Introduce a single man to a single woman and the odds are that he will over-estimate how sexually interested she is in him, while she will under-estimate his sexual interest in her. This sex difference in misperceptions has been found by researchers time and again. The conventional explanation is that these are evolved adaptions — that’s it’s more evolutionarily costly for a man to miss a chance to mate with an interested partner than it is for a woman, and more costly for a woman to engage in sex with an uncommitted man than vice versa. But now a new study, published in Psychological Science, challenges this notion, and provides some alternative explanations.
Break-ups are always hard, with love and companionship giving way to feelings of resentment and the souring of once treasured memories. Yet people often continue to harbour positive feelings towards their exes long after the relationship is over. And that may be particularly the case if you’re a man, according to a recent study published in Social Psychological and Personality Science. Researchers have found that, in heterosexual relationships at least, men tend to view their exes more positively than do women.
As humans we all have psychological needs that we are driven to fulfil, be they companionship or safety, a sense of belonging or personal growth. And we often meet these needs through our relationships with others: they care for us, make us feel secure, and help us develop as individuals.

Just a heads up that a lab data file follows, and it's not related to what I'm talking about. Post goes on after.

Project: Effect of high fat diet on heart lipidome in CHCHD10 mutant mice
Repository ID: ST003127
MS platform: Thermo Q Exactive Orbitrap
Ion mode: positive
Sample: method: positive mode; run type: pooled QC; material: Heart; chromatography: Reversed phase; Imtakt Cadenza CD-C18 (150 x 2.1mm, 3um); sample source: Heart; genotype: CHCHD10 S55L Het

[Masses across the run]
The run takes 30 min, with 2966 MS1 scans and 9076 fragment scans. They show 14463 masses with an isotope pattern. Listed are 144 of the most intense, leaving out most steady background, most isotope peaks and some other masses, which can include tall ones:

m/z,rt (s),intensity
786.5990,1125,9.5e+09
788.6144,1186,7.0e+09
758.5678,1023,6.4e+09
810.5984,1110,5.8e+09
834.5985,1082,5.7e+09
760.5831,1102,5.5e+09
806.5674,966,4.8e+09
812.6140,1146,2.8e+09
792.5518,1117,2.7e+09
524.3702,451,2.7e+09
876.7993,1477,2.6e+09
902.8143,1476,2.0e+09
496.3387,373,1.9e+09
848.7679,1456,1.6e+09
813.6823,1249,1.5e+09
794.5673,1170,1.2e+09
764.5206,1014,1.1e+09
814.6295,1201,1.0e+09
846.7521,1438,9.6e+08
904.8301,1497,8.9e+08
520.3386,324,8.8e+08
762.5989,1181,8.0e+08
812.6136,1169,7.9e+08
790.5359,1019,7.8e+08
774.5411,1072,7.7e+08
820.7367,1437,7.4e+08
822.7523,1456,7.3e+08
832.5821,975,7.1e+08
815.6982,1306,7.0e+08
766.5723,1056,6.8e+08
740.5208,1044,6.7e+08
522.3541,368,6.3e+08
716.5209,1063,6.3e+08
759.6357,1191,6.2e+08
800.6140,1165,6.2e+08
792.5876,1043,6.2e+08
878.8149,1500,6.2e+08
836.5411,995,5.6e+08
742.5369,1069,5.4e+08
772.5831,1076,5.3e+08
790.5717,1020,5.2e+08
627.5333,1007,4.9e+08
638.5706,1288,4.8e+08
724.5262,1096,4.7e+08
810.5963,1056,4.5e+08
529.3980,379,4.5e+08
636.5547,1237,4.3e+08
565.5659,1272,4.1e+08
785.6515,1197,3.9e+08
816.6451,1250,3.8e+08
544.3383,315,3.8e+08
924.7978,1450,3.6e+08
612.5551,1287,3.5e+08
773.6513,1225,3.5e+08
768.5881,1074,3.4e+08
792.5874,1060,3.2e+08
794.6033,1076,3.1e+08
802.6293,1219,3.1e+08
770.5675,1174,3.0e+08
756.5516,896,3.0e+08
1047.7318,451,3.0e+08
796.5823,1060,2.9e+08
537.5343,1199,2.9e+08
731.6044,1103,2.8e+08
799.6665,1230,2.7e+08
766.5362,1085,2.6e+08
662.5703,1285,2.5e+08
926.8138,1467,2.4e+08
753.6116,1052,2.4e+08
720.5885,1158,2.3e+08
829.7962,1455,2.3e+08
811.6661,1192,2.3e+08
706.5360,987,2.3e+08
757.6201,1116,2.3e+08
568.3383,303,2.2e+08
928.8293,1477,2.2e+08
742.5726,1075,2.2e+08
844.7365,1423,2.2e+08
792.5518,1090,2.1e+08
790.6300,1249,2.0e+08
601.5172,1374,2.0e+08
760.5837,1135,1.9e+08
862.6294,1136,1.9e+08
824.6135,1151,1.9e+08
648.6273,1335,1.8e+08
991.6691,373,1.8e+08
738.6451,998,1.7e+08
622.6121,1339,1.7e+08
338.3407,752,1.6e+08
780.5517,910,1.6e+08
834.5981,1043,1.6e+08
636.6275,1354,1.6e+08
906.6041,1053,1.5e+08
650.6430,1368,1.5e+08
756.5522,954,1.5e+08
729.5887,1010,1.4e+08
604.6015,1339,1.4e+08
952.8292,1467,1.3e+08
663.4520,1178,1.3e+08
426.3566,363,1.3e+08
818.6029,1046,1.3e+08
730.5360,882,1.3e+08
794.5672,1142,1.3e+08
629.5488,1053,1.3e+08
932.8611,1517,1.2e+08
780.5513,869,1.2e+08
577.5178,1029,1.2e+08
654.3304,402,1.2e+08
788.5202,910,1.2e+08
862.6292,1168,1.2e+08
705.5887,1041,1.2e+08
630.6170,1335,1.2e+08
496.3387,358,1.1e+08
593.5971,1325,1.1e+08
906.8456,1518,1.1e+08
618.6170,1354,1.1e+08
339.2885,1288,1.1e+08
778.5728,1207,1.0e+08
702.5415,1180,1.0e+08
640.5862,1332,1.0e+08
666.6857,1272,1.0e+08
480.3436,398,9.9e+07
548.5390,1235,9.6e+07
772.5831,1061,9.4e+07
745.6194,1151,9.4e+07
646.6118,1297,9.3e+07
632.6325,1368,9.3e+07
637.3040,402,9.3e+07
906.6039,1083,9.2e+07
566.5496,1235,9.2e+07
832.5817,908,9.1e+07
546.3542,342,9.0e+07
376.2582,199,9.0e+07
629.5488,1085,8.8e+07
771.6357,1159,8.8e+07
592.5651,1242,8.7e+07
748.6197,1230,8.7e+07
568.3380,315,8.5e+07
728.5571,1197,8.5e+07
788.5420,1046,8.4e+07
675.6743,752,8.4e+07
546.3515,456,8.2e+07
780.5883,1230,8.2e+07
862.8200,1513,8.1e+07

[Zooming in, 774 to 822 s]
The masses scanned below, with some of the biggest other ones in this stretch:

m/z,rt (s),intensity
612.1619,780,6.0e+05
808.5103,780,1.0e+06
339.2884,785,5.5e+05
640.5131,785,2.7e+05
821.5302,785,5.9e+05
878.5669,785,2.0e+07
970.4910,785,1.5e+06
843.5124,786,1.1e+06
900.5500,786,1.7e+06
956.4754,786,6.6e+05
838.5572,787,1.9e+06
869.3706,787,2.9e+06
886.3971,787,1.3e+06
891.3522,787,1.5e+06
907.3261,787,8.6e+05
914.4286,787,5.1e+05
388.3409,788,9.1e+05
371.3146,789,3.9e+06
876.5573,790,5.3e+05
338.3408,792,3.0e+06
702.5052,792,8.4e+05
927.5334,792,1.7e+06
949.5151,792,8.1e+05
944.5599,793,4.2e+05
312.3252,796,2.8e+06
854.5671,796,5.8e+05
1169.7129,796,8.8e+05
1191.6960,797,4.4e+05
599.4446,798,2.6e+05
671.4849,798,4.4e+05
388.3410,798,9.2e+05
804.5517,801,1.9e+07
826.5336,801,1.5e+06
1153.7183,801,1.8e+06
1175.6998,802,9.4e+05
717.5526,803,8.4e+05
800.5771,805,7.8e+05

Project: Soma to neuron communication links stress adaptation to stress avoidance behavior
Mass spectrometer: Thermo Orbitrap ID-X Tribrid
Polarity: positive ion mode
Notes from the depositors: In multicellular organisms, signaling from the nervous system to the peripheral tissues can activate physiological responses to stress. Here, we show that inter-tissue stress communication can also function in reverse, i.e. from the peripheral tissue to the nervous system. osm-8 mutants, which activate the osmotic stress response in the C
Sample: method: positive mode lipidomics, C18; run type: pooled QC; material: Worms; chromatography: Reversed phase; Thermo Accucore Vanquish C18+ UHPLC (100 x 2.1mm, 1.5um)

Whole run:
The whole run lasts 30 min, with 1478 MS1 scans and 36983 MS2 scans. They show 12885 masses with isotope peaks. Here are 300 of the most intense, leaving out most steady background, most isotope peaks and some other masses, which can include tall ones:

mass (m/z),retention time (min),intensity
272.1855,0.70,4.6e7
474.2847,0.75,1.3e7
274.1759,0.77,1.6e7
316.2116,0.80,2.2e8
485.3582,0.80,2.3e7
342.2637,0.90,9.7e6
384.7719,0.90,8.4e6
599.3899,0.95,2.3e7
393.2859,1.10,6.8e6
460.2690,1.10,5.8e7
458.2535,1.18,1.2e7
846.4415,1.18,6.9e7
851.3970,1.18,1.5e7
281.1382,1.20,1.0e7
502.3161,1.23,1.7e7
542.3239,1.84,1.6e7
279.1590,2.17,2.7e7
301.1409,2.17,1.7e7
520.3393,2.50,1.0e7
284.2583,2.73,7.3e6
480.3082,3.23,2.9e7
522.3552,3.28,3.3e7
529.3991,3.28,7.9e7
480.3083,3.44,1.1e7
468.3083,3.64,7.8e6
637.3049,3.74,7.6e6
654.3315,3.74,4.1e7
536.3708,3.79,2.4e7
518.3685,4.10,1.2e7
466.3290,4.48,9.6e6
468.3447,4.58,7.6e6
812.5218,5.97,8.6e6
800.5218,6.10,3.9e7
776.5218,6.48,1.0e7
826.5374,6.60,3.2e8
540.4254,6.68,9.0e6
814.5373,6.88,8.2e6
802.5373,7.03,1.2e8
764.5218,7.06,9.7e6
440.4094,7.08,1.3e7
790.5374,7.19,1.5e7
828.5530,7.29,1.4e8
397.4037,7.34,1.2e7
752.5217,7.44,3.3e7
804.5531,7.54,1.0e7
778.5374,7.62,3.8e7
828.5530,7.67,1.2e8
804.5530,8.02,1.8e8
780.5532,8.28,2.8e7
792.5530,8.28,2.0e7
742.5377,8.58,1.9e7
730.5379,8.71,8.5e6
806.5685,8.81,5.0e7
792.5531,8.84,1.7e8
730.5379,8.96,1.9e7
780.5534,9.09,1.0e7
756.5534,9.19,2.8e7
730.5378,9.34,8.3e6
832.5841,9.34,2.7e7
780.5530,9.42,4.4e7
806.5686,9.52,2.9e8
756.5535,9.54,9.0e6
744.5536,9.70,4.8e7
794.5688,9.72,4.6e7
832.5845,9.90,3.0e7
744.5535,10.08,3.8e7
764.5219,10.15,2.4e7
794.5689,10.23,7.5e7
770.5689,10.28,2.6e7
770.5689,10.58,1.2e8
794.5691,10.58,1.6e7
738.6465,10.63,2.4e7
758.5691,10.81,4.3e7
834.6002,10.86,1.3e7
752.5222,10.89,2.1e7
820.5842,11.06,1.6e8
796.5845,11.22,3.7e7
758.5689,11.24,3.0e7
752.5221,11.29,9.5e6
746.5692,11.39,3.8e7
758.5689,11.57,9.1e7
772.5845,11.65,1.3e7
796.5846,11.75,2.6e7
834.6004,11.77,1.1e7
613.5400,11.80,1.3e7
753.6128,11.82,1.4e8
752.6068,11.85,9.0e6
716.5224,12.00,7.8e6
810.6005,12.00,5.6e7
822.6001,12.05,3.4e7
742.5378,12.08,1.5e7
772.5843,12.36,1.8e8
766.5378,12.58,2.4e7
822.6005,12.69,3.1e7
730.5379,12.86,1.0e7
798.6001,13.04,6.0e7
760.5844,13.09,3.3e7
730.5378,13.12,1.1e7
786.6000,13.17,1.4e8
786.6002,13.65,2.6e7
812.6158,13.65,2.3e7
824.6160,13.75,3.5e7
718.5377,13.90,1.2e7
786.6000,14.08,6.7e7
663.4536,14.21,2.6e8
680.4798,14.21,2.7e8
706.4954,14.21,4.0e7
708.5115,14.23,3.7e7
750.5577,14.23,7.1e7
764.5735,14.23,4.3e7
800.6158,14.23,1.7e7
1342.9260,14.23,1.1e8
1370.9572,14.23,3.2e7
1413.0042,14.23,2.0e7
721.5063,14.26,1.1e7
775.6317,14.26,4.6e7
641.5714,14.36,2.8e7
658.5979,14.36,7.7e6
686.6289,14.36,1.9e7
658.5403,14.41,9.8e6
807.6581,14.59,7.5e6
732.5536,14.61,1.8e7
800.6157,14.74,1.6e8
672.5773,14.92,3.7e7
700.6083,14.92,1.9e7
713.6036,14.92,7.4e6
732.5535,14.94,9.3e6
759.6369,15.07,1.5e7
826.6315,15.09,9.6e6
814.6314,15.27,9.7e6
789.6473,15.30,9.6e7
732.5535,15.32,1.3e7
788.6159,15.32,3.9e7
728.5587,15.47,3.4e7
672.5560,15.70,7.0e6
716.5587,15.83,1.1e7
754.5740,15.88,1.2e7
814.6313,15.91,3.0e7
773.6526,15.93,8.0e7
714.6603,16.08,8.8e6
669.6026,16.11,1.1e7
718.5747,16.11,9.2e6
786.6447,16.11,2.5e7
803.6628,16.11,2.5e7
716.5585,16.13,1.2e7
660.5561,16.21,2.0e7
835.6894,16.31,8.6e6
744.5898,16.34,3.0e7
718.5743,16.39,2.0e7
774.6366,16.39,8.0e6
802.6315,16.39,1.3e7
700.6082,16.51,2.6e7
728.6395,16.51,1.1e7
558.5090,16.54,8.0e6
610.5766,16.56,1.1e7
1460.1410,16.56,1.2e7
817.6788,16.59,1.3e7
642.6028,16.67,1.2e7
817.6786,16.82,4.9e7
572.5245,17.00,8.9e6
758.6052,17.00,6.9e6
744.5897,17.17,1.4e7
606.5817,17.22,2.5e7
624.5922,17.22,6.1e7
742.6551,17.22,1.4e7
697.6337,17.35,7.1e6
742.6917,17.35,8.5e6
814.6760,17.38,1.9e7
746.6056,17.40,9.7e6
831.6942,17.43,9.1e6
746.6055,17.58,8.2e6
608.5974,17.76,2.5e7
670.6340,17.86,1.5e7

When we are in romantic relationships, our partners are commonly the main source for fulfilling those needs. But sometimes they are away, or are simply not equipped to meet our particular needs. In those cases we turn elsewhere, to friends, family and others in our lives. This may benefit us personally — but how does it affect our relationship?
Entering into a new intimate relationship can feel exciting and full of possibility. And for many, it may seem to offer the chance to escape the patterns of our previous relationships: perhaps there will be less arguing, or maybe the new relationship will provide a greater sense of satisfaction. But a recent study suggests that once the initial honeymoon period is over, the dynamics of a new relationship may end up being pretty similar to the last one.
As everyone knows, the nature of romantic relationships usually changes over time. An early period of intense attraction tends to develop into a less fiery, deeper attachment bond. According to evolutionary arguments, the early stage, which typically lasts a few years, gives the pair the time and proximity that’s required for developing a deeper nurturing, supportive – and predictable – relationship. While this type of attachment is important for rearing children, and for ongoing wellbeing, it’s not necessarily great news for passion.
“Though passion can still be experienced in the later stages, it tends to decline, on average,” note the authors of a new study, published in Social Psychology. They go on, however, to report that there is a group of people who experience higher sustained levels of both supportive warmth and nurturance and eroticism than is typical in relationships – only, they don’t get both from the same partner.
Sex is an important part of most romantic relationships – and when couples are not on the same page about their sex life, it can become a source of frustration. Research has found that couples have sex about 1 or 2 times a week, but about half of sexual advances between partners go unfulfilled.
A preprint uploaded recently to PsyArXiv sheds some light on how responses to sexual advances influence individuals’ feelings of sexual and relationship satisfaction. The study suggests that while having an advance accepted leaves partners feeling more content, this effect may be short-lived compared to the dissatisfaction of being rejected.